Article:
Choosing an Optical Filter
Select from EMF’s extensive range of standard optical filters or contact us for a custom optical filter.
The central wavelength of a bandpass filter can shift with increasing or decreasing temperatures. This effect, which is due primarily to the expansion or contraction of the spacer layers and the concomitant change in their refractive indices, is extremely small over normal operating ranges (≈ 0.01 nm/oC). Prolonged operation at high temperatures (>75o C) will irreversibly set the central wavelength lower. Temperatures above 125o C should be avoided. Though bandpass filters will function at -50o C or lower, the cooling rate should not be allowed to exceed 5o C per minute. An excessive cooling rate can cause the glass substrate to crack or the filter to delaminate due to differential thermal contraction.
A bandpass filter will function with either side facing the source. It is recommended, however, that the side with the “mirror–like” reflective coating be oriented toward the source. This will minimize any thermal effect that could result from the absorption of heat by the color glass or blockers on the other side.
Angle of Incidence
A bandpass filter should be illuminated with collimated radiation normal (perpendicular) to the surface of the filter. The central wavelength will shift slightly to a lower wavelength if the illuminating radiation is not normal to the filter. A deviation of less than 3 degrees results in a negligible wavelength shift. At large deviations, the wavelength shift is significant, transmittance decreases and the shape of the passband changes.
When noncollimated radiation impinges on the filter, the result is similar to that stated above. In this case, the effect is dependent on the cone angle of the illuminating radiation. Varying the angle of incidence from normal can be used to “tune” a bandpass filter within a limited wavelength range.
Application and Filter Lifetime
Bandpass filters in the UV-VIS-NIR range are subject to environmental deterioration due to moisture penetration of the hygroscopic dielectric layers. Though the bandpass and blocking sections of bandpass filters are laminated with epoxy, a high humidity environment can cause delamination. A process known as scribing results in excellent moisture protection. Scribing removes all dielectric material from the periphery of a filter, allowing a glass-to-glass epoxy seal that minimizes moisture penetration. Our filters are also sealed in a metal ring, but the primary purpose of the ring is to protect the filter from physical damage, particularly the relatively soft color glass. EMF’s optical filters routinely pass the aggravated test protocols of the MIL 810E standard.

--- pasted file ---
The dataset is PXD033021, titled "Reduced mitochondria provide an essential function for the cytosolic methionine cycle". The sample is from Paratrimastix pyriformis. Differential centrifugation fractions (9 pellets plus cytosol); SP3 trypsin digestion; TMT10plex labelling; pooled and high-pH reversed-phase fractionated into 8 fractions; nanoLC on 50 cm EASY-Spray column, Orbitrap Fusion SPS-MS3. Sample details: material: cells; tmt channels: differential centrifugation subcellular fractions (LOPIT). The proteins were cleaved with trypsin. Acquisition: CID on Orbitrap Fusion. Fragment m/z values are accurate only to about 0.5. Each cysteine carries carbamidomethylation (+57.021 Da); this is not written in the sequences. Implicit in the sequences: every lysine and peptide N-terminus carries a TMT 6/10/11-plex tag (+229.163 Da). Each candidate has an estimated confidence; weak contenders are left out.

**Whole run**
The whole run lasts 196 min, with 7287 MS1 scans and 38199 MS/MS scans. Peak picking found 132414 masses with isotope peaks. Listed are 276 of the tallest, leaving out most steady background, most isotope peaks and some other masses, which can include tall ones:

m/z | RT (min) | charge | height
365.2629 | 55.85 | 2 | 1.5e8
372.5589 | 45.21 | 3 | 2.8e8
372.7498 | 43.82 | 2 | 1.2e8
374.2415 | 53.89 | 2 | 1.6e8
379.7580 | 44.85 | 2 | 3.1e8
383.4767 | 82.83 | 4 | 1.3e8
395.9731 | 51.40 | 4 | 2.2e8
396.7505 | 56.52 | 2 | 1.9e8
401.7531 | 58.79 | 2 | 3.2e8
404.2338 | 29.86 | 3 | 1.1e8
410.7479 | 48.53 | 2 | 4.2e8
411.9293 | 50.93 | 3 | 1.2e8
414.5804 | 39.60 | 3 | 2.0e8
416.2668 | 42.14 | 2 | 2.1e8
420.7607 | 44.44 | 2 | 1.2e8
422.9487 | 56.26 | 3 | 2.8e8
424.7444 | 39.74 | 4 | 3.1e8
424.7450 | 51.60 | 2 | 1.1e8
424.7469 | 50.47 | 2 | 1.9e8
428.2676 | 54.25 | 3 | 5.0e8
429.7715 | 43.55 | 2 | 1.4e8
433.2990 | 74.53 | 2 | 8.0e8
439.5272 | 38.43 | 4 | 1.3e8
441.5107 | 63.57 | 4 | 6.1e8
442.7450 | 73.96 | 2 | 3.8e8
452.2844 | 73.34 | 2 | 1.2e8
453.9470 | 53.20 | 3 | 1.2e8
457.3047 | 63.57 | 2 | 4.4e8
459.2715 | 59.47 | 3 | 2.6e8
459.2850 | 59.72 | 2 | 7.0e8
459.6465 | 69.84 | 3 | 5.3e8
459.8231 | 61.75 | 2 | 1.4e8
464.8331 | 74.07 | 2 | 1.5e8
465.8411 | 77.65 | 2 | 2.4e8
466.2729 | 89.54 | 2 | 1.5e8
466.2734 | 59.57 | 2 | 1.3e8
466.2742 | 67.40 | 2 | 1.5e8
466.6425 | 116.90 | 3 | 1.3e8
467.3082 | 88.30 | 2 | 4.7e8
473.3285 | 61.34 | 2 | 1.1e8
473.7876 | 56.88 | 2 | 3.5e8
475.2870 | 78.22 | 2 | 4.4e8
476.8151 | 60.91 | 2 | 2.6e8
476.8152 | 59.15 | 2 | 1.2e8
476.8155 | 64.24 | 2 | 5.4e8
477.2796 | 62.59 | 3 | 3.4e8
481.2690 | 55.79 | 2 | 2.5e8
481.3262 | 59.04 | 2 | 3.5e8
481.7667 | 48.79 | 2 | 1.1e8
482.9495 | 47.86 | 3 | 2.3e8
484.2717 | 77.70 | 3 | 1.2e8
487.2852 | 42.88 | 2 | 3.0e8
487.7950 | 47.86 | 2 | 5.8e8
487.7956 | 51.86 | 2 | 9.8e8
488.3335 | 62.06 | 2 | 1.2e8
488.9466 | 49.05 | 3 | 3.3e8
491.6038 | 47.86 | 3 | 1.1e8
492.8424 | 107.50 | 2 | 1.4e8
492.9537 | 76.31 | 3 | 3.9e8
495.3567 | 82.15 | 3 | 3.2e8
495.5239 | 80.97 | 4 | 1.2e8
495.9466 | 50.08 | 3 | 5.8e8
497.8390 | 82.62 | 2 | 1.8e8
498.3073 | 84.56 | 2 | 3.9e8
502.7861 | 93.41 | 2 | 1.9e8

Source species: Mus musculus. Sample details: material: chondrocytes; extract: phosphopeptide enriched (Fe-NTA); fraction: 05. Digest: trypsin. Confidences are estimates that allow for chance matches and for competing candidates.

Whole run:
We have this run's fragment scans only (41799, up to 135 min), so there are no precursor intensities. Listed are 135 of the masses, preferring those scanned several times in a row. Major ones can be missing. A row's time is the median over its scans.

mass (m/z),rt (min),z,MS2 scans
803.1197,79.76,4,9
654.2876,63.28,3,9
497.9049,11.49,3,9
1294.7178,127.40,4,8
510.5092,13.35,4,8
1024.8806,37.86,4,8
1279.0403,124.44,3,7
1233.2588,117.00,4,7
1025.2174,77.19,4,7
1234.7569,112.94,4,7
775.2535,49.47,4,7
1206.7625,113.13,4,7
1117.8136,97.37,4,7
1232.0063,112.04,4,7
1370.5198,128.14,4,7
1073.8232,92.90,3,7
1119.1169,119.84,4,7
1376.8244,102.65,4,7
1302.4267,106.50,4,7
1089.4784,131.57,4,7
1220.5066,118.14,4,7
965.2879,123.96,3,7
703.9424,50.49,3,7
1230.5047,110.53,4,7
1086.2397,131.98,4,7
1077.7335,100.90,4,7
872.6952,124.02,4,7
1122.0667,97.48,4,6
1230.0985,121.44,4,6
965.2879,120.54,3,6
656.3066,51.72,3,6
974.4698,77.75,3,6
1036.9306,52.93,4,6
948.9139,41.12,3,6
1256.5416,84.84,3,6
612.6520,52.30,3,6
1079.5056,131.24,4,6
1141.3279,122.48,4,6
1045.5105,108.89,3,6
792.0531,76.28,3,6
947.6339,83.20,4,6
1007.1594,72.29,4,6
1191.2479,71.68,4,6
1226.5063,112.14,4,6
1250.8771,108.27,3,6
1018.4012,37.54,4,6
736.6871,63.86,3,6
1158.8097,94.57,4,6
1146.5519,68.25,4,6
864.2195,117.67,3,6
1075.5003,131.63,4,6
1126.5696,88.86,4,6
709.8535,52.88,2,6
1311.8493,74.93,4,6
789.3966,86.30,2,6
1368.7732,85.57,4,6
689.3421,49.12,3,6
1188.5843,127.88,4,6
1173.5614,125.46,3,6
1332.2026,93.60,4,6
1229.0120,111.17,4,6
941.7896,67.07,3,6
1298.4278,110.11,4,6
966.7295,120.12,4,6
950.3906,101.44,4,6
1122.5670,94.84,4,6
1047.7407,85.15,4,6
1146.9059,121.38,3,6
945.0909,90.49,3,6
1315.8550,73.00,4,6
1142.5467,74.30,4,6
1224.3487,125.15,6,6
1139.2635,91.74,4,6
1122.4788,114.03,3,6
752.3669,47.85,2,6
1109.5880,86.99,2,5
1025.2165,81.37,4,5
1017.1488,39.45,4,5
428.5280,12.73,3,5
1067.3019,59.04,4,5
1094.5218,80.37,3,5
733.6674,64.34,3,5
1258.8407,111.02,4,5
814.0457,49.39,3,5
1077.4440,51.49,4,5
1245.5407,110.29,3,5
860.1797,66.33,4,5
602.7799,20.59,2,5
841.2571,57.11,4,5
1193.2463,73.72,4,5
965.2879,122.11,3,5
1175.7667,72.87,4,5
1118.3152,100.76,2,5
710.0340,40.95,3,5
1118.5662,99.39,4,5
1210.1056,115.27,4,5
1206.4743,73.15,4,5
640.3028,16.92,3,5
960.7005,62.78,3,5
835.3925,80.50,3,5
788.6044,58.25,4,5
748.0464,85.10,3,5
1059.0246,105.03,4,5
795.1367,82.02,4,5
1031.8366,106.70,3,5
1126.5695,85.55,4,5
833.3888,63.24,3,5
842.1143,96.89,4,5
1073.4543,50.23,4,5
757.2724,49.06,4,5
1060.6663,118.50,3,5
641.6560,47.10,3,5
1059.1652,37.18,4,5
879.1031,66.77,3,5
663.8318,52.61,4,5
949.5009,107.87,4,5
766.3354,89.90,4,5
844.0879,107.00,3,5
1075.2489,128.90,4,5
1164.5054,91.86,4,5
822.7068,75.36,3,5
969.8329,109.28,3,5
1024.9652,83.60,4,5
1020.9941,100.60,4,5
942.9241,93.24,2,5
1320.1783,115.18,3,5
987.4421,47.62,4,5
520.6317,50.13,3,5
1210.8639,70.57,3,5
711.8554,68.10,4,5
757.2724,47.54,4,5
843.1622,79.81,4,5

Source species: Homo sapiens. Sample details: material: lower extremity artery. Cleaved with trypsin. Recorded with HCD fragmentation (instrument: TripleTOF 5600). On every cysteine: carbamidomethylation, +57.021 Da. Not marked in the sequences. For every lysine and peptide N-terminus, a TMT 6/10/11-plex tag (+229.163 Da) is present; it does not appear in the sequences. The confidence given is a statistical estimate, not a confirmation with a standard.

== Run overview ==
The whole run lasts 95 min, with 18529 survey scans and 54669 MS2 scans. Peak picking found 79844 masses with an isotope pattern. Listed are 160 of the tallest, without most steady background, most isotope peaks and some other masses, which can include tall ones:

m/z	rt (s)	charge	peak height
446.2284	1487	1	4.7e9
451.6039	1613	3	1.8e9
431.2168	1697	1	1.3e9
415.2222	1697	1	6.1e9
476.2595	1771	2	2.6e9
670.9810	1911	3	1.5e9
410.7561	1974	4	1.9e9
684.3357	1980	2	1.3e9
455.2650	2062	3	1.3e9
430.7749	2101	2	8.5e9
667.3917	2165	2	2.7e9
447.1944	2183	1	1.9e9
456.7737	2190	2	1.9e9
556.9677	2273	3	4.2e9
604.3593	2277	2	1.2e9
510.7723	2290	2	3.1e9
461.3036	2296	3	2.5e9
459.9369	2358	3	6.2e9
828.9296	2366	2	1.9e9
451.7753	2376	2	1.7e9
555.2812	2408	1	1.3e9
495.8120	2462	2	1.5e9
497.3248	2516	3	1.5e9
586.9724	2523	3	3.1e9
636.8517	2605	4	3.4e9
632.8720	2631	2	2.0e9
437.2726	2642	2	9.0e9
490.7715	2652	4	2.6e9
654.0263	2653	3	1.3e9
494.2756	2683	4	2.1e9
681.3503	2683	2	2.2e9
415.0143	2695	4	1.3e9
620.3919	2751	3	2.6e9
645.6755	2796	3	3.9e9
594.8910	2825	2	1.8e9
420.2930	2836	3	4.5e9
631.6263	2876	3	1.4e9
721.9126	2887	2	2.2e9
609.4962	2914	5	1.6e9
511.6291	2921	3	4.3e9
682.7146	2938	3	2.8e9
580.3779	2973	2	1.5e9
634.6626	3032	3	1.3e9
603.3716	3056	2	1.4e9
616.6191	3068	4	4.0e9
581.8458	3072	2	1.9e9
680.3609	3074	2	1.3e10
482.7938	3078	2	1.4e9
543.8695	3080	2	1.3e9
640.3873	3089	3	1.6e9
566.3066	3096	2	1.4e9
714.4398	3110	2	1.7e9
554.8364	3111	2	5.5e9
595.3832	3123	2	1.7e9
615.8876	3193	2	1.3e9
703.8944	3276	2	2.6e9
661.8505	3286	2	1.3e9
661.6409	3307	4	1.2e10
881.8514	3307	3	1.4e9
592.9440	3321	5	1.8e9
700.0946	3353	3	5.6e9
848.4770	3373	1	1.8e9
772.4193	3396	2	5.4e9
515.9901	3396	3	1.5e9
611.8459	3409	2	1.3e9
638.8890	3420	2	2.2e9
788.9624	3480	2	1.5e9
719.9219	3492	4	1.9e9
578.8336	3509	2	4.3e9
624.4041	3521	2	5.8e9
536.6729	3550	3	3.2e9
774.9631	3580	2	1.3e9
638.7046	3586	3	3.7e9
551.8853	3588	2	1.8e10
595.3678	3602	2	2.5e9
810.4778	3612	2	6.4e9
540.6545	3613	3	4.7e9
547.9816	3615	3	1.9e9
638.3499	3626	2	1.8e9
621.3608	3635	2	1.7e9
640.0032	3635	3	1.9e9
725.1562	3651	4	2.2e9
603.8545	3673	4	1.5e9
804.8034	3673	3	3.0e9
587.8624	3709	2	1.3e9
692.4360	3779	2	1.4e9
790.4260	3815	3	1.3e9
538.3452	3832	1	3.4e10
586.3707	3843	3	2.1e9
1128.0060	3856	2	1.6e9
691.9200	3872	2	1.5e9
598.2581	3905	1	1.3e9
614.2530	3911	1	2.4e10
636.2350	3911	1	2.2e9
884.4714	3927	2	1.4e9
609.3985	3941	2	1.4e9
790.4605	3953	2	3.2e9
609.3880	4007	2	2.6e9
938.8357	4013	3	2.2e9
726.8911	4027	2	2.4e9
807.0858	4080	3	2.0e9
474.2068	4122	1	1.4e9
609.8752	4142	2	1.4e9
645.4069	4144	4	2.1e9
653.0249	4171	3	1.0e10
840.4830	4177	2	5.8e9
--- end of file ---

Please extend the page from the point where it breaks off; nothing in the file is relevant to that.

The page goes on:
Blocking refers to the degree to which transmitted radiation outside the filter passband is restricted. A blocking specification should state the wavelength range over which it is measured. Both the degree and range of blocking required are application dependent. Too little blocking will result in unacceptable stray light (high noise); too much will decrease throughput (low signal) and increase costs. Blocking is one of the most important specifications to be considered when selecting a bandpass filter.
Blocking is sometimes defined in “absolute” terms, which refers to the ratio of the largest peak outside the passband to the peak within the passband. Absolute blocking does not measure the total radiation (energy) outside the passband and has little meaning in spectroscopy, where all radiation outside the passband is considered stray light.
Integrated blocking is a more useful way to define blocking. It is the ratio of the total radiation (energy) outside the passband to the total radiation within the passband. For an integrated blocking value to be meaningful, the conditions under which the filter is to be used must be known. For example, the integrated blocking value of a 340 nm filter in an optical system with a UV source and photomultiplier will be considerably better than the same filter used with a tungsten lamp and silicon photodiode. The spectral response of a UV source and PMT detector system may overlap from about 200 nm to 400 nm, with considerable energy and detector sensitivity at 340 nm (high signal). Under these conditions, radiation detected through the filter outside the passband (stray light) is limited by both source and detector and can be easily controlled by standard blocking. If, however, the same 340 nm filter is used with another source and detector, stray light could be a problem and additional blocking may be required. The spectral response of a tungsten source and a silicon photodiode detector system may overlap from about 320 nm to 1100 nm, but with very little source energy or detector sensitivity at 340 nm (low signal). These conditions require that the filter have additional blocking to compensate for the source radiation and detector sensitivity from 400 nm to 1000 nm (ultra low noise).